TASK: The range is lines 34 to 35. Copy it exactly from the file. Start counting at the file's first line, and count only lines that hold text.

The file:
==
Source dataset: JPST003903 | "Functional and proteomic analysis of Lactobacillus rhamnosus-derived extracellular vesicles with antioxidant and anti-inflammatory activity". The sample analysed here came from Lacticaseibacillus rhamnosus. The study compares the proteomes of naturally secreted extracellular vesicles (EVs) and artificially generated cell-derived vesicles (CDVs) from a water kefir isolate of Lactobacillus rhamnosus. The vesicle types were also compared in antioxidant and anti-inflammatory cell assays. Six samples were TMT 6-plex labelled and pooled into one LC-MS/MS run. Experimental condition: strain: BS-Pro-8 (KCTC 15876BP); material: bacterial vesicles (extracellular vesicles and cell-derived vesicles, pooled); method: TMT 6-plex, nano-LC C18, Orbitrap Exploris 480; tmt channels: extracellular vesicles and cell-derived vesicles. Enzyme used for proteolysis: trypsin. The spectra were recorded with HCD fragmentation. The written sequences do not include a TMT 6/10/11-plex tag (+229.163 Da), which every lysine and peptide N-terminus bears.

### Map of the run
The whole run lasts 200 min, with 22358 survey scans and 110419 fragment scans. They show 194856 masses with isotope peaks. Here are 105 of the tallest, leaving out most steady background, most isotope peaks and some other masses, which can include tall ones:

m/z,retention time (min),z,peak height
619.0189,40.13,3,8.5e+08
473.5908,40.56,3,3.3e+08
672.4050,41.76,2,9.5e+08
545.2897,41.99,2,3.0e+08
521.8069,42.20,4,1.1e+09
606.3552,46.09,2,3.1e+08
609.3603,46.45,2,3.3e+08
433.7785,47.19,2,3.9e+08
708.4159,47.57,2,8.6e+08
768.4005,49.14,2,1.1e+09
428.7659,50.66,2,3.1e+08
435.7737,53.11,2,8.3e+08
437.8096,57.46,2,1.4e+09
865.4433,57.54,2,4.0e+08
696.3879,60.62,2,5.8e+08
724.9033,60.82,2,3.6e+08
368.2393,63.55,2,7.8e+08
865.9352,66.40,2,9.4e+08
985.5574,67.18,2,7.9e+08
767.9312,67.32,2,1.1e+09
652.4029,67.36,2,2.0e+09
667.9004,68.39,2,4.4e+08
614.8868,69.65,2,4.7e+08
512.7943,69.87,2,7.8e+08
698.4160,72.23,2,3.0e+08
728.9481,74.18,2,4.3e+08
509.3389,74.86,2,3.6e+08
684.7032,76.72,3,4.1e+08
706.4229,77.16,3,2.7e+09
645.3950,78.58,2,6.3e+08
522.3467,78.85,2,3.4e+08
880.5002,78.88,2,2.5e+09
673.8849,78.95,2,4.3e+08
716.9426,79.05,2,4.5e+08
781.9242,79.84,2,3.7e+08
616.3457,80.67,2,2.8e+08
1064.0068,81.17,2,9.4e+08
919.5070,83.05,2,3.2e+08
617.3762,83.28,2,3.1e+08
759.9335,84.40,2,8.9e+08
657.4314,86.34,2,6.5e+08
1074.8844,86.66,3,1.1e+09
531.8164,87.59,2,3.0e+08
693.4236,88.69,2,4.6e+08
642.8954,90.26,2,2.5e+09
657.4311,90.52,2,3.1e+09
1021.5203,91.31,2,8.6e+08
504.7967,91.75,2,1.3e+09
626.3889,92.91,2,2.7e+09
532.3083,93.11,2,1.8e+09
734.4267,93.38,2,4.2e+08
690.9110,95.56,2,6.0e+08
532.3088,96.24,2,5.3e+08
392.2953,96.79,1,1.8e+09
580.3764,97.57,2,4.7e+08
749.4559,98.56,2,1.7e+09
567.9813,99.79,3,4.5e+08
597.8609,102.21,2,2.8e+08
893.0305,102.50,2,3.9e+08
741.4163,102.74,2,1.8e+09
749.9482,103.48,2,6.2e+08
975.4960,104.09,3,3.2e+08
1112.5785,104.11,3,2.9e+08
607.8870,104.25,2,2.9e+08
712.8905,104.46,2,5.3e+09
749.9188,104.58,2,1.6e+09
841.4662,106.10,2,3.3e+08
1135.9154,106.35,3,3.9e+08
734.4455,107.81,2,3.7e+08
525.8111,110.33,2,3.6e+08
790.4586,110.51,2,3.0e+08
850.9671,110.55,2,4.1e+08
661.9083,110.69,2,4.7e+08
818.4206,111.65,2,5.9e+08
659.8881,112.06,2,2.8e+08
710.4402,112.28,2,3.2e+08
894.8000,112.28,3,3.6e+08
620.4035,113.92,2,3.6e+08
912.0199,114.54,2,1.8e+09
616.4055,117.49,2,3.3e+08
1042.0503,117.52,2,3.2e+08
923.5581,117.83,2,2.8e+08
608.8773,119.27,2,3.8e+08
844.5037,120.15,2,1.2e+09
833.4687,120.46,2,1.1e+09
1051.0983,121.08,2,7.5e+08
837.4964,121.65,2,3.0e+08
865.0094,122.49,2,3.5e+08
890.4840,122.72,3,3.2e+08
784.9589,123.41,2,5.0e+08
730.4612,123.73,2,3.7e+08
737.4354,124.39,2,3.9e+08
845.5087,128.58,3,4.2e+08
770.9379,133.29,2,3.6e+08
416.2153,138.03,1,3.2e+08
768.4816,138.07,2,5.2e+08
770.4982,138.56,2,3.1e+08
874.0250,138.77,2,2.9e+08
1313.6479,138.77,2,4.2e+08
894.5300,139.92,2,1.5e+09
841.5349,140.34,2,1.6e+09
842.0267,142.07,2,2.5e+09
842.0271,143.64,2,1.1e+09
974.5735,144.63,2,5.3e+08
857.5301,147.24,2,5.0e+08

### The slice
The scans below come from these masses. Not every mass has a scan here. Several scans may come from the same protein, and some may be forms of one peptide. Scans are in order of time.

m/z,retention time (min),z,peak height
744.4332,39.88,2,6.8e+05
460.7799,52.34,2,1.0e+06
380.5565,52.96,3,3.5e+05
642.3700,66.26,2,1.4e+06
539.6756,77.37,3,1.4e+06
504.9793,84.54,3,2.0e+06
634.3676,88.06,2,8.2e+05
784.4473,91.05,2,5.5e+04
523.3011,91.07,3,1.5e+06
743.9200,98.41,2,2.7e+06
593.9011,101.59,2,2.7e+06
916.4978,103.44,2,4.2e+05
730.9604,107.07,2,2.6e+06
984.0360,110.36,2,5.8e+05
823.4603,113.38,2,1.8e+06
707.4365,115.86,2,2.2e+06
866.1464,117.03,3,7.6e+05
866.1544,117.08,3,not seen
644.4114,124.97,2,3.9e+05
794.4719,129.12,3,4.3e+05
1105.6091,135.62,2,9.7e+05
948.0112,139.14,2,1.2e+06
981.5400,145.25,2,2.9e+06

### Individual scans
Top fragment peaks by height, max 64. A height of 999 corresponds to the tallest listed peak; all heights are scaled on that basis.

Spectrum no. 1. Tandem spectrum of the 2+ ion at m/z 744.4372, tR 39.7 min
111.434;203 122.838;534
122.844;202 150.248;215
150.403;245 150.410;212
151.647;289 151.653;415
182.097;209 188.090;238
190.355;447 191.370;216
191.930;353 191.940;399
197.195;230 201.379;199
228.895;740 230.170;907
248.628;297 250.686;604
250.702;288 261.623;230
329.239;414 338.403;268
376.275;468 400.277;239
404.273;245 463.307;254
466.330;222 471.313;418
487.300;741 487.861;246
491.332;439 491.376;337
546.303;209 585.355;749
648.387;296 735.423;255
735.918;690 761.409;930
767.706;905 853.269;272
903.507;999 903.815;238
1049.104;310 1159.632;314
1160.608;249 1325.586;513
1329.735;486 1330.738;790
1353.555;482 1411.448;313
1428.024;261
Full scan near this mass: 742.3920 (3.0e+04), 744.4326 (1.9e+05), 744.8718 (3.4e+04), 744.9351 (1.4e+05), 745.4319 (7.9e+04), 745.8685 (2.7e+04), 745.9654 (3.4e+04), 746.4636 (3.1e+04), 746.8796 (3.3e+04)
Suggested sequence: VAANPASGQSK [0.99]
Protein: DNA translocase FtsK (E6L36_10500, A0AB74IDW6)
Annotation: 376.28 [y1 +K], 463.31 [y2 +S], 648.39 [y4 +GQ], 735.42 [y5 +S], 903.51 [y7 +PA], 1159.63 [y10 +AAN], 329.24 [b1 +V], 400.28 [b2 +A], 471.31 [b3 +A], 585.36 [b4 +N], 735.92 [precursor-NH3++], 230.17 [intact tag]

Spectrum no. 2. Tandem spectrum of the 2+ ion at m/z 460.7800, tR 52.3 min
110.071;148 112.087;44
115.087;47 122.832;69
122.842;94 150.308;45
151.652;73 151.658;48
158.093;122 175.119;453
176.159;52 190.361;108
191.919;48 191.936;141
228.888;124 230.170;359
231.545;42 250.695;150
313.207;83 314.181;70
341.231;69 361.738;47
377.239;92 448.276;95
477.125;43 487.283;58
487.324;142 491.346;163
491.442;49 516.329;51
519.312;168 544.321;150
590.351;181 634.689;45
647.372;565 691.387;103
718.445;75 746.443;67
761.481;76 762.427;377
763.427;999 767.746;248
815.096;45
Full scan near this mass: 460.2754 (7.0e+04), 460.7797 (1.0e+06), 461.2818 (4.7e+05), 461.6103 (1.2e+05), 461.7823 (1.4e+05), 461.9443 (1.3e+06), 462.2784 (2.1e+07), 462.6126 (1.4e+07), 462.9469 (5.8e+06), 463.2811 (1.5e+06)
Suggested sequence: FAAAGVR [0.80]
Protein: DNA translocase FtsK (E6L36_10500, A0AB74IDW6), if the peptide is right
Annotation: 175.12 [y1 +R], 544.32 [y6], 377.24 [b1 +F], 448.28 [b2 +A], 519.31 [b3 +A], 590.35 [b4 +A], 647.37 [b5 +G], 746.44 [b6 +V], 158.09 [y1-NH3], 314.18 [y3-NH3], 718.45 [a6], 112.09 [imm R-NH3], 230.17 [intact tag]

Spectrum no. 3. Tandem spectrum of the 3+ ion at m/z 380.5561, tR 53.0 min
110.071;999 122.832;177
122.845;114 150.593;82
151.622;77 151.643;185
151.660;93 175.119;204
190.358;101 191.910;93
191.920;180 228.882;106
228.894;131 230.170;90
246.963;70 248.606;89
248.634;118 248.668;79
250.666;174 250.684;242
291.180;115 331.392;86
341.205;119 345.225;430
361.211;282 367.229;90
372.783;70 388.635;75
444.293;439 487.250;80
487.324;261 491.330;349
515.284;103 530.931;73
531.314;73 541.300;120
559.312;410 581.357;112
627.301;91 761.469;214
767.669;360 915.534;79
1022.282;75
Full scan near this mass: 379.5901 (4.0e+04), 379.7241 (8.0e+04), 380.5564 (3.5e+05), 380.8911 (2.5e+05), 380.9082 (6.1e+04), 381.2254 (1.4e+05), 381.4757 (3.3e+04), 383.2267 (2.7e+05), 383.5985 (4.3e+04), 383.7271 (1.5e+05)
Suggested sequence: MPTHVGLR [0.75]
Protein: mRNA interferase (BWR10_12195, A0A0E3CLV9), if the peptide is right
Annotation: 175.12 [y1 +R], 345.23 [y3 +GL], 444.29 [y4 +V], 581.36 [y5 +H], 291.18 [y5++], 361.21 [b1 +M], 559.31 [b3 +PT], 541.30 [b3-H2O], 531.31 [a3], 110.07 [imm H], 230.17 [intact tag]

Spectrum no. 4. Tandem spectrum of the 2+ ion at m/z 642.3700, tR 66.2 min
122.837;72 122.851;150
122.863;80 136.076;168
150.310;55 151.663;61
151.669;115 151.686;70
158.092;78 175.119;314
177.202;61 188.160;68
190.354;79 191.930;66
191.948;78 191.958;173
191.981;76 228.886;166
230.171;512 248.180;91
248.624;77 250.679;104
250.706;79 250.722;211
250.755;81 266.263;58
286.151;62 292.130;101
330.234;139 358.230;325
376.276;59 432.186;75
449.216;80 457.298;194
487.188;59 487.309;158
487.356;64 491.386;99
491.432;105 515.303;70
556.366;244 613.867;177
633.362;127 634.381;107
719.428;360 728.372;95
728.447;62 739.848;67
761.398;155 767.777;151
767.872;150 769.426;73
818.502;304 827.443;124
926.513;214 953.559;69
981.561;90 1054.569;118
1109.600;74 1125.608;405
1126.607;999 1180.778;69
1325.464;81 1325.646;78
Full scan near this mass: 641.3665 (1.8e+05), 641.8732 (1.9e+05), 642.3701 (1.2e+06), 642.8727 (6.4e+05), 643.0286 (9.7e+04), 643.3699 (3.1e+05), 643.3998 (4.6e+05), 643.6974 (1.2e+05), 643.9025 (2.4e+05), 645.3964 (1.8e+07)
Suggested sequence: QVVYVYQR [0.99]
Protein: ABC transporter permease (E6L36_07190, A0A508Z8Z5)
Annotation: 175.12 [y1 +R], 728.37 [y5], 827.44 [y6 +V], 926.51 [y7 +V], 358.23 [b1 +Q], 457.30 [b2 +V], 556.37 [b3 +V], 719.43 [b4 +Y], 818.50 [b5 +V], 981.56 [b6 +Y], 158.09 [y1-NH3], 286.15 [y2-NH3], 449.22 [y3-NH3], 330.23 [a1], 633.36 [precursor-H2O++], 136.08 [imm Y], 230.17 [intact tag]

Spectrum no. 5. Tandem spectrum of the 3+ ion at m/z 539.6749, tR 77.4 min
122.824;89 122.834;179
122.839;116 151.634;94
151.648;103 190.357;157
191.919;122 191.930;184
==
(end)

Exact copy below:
645.3950,78.58,2,6.3e+08
522.3467,78.85,2,3.4e+08